Providers likely to leave MSSP because of COVID-19, survey finds

Fifty-six percent of healthcare organizations that take on financial risk in Medicare Shared Savings Program contracts are likely to drop out of the program, according to a new survey from the National Association of ACOs. 

The organizations are thinking about leaving the program out of fear of facing massive losses because of the COVID-19 pandemic. Of the 304 ACO responses received in the survey, 21 percent of at-risk ACOs said they are very likely to leave the Medicare ACO program, while 14 percent said they were likely and 21 percent said they were somewhat likely to drop out.

The majority — 80 percent of respondents — said they were very concerned about their ACO performance this year.

"When ACOs made a commitment to assume risk, they didn't expect they'd be handling the risk of a global pandemic," said Clif Gaus, NAACOS president and CEO. "Rather than be forced to pay enormous losses resulting from the pandemic, these groups of providers may sadly quit the program, which they can do without penalty by May 31."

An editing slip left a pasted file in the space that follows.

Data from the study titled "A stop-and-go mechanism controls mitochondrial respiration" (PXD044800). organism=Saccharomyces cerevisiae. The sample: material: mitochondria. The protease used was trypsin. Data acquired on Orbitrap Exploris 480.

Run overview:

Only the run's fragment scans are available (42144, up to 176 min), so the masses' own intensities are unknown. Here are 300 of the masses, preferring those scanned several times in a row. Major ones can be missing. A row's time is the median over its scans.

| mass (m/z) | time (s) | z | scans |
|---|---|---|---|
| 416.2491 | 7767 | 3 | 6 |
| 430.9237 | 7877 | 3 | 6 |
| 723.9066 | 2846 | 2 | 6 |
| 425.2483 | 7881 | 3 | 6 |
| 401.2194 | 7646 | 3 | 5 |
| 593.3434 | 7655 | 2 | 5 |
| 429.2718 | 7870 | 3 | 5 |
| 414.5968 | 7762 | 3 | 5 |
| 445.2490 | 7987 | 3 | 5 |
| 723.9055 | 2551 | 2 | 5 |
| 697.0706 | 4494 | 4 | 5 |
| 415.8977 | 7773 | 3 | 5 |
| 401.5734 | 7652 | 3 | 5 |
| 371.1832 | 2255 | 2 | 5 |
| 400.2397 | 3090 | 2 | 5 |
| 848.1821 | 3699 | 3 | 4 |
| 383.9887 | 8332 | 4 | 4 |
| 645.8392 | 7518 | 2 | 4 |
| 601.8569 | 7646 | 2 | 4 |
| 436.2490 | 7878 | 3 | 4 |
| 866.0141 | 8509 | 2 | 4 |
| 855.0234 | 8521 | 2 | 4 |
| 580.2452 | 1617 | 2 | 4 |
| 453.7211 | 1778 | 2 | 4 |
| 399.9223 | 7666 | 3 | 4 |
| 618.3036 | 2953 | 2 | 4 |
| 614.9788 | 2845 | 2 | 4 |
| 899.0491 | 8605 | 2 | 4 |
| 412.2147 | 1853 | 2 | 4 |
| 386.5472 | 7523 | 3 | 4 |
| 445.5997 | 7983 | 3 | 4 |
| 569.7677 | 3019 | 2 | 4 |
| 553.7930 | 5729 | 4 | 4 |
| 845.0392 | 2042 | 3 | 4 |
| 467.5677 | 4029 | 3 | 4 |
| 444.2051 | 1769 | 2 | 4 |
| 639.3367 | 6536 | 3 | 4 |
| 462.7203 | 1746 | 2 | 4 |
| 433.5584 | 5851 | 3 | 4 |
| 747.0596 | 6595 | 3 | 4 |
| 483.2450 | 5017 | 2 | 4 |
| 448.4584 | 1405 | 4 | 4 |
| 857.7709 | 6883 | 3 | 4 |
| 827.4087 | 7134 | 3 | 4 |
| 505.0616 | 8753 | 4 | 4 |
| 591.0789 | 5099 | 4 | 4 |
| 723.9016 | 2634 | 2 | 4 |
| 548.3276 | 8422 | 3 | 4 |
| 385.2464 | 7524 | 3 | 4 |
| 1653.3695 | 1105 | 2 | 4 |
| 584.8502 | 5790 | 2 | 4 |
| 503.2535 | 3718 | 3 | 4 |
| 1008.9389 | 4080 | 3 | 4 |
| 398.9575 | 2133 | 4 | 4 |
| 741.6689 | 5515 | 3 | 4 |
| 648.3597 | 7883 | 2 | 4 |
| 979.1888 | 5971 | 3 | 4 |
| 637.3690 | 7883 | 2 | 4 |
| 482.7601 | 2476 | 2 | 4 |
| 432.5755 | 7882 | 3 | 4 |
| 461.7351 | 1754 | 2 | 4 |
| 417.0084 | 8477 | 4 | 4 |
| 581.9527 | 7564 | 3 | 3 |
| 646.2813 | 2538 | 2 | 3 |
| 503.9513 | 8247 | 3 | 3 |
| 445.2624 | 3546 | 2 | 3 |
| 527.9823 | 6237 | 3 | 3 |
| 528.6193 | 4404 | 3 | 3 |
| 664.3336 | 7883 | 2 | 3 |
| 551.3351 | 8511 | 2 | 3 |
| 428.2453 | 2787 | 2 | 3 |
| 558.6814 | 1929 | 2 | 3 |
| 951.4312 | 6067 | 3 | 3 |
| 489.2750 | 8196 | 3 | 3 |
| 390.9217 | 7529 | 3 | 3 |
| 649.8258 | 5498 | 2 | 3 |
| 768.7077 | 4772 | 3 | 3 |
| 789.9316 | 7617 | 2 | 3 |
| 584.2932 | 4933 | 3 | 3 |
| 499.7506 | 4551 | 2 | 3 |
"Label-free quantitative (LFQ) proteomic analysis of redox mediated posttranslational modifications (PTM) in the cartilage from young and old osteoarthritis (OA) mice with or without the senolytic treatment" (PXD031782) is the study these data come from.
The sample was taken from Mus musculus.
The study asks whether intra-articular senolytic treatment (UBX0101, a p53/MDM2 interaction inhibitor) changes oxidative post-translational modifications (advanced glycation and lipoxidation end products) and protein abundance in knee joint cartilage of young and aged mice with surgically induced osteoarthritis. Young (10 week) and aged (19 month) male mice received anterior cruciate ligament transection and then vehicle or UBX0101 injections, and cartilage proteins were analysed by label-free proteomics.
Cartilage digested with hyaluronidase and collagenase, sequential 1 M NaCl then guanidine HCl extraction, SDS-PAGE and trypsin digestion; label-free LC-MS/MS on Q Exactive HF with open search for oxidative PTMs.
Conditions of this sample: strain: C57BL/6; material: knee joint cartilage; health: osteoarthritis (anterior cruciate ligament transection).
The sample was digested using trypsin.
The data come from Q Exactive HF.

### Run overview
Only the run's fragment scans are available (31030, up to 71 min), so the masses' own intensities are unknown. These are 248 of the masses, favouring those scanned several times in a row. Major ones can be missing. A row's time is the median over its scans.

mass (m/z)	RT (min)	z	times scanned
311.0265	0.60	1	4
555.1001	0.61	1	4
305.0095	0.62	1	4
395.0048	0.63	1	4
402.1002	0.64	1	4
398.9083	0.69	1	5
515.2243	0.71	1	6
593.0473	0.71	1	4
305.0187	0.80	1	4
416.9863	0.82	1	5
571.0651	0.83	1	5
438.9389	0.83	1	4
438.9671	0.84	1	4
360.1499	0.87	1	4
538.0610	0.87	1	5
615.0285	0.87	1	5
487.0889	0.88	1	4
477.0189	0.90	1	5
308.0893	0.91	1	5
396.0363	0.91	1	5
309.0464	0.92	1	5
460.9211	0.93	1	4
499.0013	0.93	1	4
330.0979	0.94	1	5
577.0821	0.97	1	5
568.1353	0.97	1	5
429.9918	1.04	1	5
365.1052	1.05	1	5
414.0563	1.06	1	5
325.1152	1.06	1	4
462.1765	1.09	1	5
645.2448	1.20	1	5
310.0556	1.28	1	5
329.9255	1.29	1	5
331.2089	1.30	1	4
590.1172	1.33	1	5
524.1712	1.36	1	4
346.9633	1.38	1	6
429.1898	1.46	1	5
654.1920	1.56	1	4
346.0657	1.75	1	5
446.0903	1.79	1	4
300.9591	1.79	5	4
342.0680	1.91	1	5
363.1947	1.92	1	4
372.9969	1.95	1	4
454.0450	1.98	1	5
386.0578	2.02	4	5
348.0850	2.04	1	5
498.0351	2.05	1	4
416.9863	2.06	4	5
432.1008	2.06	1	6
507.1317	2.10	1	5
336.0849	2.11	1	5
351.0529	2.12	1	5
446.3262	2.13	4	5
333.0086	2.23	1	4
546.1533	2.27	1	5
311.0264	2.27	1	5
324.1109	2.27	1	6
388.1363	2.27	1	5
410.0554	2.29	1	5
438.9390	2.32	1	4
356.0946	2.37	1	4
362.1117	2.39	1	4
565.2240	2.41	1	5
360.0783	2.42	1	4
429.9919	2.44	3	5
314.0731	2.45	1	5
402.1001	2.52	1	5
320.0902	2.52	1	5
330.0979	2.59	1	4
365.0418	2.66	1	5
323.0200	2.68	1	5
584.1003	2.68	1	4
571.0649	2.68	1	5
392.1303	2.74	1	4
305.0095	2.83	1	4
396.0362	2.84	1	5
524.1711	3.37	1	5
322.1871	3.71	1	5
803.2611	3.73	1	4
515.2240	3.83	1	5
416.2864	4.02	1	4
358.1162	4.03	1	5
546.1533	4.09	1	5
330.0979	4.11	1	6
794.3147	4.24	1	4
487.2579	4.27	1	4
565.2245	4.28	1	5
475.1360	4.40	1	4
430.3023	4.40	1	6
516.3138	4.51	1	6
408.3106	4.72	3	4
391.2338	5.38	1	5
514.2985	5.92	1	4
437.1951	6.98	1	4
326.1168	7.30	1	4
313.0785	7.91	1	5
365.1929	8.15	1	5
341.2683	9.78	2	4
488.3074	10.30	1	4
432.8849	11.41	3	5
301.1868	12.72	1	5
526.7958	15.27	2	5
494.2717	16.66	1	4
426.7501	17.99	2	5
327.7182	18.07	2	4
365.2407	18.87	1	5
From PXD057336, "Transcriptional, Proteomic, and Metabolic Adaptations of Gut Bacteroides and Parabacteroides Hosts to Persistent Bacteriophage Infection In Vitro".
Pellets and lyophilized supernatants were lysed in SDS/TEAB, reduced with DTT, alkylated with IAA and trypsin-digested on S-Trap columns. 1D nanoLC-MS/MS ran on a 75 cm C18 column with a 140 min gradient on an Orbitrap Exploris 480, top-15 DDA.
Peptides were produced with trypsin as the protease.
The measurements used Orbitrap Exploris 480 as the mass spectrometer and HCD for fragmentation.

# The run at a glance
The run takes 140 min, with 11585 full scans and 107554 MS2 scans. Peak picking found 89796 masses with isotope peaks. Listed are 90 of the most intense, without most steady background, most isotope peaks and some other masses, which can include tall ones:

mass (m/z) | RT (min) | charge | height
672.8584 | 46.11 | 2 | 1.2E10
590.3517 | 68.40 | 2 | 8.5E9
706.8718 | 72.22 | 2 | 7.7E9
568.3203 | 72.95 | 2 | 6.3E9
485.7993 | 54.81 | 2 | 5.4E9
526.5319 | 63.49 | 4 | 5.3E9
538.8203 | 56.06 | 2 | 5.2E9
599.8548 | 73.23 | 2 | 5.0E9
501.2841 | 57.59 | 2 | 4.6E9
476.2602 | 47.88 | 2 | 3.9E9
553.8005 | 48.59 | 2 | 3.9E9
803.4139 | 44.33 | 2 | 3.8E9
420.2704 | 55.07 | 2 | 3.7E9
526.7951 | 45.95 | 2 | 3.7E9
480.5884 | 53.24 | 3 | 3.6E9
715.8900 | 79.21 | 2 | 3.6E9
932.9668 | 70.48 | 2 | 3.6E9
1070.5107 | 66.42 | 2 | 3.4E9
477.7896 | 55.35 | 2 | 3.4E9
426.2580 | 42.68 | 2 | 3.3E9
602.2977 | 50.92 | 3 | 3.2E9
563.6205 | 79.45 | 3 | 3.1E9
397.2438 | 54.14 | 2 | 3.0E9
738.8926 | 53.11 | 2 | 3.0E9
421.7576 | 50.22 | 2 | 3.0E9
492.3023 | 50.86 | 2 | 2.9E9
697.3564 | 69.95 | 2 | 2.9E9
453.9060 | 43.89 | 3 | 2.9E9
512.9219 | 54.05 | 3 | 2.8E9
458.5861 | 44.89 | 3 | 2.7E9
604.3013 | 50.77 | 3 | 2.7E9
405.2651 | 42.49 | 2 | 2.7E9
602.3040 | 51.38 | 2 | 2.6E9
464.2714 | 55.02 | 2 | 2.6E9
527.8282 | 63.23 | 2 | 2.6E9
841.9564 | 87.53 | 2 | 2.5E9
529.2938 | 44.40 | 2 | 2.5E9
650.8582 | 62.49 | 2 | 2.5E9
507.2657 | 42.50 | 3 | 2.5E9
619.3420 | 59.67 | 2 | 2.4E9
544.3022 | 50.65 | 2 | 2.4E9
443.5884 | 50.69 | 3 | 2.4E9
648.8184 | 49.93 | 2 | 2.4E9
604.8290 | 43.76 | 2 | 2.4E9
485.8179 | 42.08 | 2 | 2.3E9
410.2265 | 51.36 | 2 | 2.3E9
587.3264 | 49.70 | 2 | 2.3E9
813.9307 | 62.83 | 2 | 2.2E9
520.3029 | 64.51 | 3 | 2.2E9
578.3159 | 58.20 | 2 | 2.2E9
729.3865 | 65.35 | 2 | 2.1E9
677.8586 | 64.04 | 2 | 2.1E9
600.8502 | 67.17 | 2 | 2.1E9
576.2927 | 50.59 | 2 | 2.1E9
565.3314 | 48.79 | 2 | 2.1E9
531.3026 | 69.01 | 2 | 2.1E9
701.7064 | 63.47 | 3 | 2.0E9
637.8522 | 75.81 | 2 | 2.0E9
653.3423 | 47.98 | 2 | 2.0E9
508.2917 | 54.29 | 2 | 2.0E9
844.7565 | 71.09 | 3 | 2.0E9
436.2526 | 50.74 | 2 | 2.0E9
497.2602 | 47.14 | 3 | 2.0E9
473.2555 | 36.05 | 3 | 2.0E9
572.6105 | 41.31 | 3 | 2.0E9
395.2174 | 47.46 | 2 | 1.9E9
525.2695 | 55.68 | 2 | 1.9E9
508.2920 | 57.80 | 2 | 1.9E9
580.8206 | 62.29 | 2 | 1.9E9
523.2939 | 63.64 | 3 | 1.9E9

In March, CMS said it is waiving reporting requirements and extending data submission deadlines for providers and hospitals participating in Medicare quality programs. For MSSP specifically, CMS extended the 2019 data submission deadline from March 3, 2020, to April 30, 2020. Clinicians who are eligible for Merit-based Incentive Payment System program who don't submit MIPS data by April 30 will receive a neutral payment adjustment for the 2021 MIPS payment year. The 2020 data submission deadline is under evaluation.

More articles on healthcare finance:
94 hospitals furloughing workers in response to COVID-19
State-by-state breakdown of 354 rural hospitals at high risk of closing
Mayo Clinic projects $900M shortfall, implements cost-cutting measures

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